Another Former Bush Administration Official Opts for Big Business

Maddy Sauer and Lisa Schwartz
December 29, 2006 9:57 AM

Former Interior Secretary Gale Norton has become the latest former Bush administration official to take a high paying job in the private sector for a company that deals directly with her former department.

Norton has accepted a position with Shell Oil as general counsel for exploration, production and unconventional resources. The company said today that in this role Norton will provide and coordinate legal services for Shell.

As secretary, Norton played a vital role in implementing the Bush administration's agenda to open up more government land to oil and gas drilling. Norton often touted the benefits of opening up the Arctic National Wildlife Refuge for oil drilling.

Environmental groups accused Norton of putting politics before science in her decision-making as secretary. Norton often defended her department's policies saying they were a merging of environmental and business interests.

Norton's former department has jurisdiction over U.S.-affiliated islands, including Guam, which Shell Oil is now reportedly eying for future growth and expansion.

Environmental advocates are disappointed but not surprised by Norton's next job choice.

"Since President Bush came into office, there has been a two-way pipeline between the administration and the oil industry; so this shouldn't come as a surprise to anyone," said Karen Wayland, legislative director at the Natural Resources Defense Council. "She oversaw an agency that for years was overly deferential to the oil industry, failing to adequately pursue enforcement, granting a record number of drilling leases and failing to collect billions of dollars in royalties owed to taxpayers."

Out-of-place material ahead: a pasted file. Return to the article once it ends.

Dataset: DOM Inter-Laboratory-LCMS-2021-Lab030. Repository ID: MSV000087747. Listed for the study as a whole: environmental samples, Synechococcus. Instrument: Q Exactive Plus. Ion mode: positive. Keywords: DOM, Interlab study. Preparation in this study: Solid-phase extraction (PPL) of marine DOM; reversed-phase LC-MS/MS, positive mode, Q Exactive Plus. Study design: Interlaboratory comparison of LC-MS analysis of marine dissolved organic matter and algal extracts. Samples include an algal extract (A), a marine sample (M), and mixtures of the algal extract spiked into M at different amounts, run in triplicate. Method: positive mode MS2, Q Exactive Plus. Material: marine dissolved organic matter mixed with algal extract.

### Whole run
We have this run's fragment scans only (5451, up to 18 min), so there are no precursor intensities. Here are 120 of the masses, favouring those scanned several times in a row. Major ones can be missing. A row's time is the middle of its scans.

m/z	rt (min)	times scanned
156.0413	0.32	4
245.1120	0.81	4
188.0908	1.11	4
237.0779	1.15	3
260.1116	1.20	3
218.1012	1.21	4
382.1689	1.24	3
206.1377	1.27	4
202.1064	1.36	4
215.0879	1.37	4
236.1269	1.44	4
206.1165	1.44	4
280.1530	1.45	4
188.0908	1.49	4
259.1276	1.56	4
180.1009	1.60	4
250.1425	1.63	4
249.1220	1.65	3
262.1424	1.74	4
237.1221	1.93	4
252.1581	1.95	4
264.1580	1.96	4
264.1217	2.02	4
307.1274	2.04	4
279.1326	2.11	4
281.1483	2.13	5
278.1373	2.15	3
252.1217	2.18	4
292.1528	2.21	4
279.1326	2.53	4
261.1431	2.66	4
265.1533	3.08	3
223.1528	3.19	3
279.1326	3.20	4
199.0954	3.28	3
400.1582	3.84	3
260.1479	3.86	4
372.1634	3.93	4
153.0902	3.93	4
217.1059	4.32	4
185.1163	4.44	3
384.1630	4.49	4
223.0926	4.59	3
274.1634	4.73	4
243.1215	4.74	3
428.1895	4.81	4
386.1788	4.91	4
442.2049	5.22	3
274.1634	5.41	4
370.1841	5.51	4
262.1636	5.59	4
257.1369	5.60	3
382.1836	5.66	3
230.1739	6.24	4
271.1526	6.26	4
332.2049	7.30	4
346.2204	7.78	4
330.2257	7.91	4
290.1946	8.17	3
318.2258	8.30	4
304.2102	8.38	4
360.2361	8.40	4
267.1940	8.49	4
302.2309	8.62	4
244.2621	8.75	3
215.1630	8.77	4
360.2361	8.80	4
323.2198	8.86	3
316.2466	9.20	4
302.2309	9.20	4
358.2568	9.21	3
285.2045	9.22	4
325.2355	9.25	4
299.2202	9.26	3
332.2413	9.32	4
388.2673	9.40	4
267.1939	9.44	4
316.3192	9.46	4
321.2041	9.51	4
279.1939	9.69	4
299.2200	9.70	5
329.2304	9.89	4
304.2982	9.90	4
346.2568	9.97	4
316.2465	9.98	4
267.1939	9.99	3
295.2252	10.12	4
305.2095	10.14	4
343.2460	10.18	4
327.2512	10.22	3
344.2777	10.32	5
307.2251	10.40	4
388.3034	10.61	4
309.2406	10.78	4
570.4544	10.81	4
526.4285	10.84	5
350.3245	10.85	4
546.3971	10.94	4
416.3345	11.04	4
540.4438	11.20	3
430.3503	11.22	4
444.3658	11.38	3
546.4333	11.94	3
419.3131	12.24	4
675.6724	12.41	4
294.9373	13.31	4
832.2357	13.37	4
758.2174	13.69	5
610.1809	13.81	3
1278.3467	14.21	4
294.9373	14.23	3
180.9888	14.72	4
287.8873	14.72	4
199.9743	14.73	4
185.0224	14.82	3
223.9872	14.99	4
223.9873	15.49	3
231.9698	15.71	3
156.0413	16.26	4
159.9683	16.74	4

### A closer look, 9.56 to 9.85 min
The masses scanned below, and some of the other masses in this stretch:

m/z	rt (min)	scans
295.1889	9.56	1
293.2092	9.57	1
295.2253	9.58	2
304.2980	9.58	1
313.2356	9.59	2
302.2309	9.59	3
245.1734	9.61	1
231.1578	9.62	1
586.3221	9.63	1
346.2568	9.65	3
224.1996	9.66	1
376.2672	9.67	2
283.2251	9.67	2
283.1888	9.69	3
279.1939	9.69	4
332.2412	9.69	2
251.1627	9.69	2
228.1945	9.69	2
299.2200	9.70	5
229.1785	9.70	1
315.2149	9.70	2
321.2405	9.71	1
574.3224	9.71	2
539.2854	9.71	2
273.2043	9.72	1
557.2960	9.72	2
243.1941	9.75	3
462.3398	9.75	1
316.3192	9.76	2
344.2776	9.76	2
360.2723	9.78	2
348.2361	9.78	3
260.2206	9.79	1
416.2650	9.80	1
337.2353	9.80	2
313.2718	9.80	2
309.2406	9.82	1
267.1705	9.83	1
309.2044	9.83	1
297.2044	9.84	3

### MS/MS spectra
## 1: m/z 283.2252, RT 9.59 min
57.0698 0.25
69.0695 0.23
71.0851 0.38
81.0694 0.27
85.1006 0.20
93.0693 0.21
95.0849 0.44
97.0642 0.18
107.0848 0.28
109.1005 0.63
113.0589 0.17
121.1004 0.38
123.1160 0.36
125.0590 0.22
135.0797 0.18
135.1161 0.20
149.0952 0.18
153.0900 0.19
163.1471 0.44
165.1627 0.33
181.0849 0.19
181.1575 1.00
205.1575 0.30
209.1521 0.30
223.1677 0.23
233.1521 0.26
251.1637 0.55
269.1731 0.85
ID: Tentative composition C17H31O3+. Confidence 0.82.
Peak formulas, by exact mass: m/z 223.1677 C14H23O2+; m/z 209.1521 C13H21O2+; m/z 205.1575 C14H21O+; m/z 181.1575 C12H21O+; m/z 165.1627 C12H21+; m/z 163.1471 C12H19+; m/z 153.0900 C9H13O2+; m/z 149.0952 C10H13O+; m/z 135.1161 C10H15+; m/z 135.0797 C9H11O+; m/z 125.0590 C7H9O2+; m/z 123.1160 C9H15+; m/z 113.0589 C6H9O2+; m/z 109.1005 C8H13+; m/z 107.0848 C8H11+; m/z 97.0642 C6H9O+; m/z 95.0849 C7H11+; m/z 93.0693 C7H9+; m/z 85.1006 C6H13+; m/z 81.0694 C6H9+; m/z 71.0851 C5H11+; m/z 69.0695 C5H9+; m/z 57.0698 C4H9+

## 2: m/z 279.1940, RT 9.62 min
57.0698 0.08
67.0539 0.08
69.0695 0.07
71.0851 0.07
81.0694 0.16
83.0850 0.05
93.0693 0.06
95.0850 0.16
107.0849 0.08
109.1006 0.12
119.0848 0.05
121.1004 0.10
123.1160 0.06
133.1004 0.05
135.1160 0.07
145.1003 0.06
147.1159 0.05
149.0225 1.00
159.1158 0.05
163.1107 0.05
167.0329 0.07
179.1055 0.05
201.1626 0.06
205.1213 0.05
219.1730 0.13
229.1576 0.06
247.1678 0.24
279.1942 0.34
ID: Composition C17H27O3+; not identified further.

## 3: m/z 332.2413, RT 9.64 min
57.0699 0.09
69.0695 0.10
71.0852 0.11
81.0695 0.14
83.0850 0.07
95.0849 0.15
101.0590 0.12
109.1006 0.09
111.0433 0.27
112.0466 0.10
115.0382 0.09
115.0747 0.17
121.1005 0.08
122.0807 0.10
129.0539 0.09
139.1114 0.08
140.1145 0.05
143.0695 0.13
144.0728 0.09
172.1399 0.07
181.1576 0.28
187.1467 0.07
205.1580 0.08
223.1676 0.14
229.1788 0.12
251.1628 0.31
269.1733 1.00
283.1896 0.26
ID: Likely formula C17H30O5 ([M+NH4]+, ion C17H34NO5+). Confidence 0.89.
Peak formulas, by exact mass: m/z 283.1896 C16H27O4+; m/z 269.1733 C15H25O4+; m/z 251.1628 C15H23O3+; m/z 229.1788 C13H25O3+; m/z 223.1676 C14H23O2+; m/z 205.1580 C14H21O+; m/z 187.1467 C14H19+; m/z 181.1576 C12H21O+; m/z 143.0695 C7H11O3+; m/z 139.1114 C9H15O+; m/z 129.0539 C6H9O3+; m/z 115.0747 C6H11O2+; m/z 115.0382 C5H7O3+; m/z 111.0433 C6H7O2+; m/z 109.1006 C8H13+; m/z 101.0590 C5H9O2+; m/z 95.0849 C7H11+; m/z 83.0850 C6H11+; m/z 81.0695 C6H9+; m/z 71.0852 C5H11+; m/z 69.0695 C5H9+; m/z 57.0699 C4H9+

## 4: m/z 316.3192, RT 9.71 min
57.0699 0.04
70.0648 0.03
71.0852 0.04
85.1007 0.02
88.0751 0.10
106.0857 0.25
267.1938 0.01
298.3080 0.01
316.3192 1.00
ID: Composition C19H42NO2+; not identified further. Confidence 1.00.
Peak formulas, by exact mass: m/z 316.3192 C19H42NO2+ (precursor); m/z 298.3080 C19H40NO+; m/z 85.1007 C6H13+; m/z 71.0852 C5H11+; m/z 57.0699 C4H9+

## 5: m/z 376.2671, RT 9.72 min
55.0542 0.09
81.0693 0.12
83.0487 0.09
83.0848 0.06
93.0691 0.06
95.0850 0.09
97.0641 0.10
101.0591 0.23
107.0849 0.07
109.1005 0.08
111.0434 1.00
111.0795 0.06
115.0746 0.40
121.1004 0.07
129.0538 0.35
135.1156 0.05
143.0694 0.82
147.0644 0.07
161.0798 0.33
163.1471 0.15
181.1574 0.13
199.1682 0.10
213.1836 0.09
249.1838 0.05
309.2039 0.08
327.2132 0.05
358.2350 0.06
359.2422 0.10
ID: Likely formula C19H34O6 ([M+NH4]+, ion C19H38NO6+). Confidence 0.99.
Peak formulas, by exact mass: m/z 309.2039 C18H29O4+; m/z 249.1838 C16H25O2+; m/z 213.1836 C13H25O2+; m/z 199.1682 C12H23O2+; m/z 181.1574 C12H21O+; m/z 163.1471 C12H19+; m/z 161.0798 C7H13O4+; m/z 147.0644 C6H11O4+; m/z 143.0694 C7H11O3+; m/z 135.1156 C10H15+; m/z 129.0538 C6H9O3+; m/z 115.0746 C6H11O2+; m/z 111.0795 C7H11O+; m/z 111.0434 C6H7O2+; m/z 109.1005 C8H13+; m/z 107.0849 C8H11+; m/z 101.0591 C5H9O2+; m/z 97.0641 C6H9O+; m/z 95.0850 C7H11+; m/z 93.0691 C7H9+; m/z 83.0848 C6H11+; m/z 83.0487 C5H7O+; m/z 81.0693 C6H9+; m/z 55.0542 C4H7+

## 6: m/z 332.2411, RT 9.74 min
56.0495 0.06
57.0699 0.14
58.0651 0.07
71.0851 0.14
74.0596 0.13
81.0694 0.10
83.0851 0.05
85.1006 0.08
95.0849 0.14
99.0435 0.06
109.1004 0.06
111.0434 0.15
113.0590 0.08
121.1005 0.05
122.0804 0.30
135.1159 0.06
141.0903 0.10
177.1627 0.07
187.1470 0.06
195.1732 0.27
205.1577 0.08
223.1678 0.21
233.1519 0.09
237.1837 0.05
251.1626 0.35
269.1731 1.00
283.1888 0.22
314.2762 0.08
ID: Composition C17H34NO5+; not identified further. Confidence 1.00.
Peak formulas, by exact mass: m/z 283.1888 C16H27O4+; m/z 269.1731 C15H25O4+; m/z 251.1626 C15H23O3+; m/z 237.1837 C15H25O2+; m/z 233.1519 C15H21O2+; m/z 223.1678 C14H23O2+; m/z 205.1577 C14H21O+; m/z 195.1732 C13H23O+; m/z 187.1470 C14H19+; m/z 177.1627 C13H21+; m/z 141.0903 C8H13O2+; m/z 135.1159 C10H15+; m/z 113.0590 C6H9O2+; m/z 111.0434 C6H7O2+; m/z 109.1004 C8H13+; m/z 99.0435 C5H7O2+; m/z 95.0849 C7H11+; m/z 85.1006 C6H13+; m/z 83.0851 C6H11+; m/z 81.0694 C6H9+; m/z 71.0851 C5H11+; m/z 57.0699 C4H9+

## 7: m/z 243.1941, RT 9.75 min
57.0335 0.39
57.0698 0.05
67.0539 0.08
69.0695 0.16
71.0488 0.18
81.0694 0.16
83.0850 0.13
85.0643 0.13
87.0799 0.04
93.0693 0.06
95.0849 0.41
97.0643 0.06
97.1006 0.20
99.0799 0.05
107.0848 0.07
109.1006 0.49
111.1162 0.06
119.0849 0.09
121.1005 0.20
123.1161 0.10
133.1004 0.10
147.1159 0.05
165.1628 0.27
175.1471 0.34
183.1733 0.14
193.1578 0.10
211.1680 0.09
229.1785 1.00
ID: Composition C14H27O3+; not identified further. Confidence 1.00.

The Interior Department also regulates gambling on Indian tribal territory. Norton became a key figure in the Jack Abramoff lobbying scandal when it was alleged that Abramoff instructed one of his Indian tribe clients to give around $500,000 to a group founded by Norton and Bush ally Grover Norquist. Eventually, the tribe was given face time with Norton at a dinner. The tribe was hoping that a rival tribe would be denied approval from the Department of Interior to build a casino. Norton eventually did give permission for the rival tribe to build a casino.

The Senate Indian Affairs Committee later cleared Norton of any wrongdoing related to Abramoff, but they noted there were lingering questions about Abramoff's relationship with Norton's former top deputy, Steven Griles, who allegedly lobbied Norton at Abramoff's request not to grant permission to build the casino. Griles has denied any wrongdoing.

Norton joins a growing list of former Bush administration officials that have traded in their administration roles for lucrative jobs in the industries they once oversaw. Among others, former Secretary of Homeland Security Tom Ridge who, among other roles, is now on the board of directors at Savi Technology, which provides tracking hardware and software to the U.S. Department of Defense and international defense agencies to monitor cargo shipments.

Former Undersecretary for Border and Transportation Security Asa Hutchinson joined a Washington, firm as the head of homeland security lobbying. Hutchinson later left the firm to make an unsuccessful bid for governor of Arkansas this year but is planning to return to his role there next month.

Meanwhile Griles, Norton's embattled No. 2 at the Interior Department, has himself returned to his pre-administration role as an energy industry lobbyist at a Washington, D.C. law firm.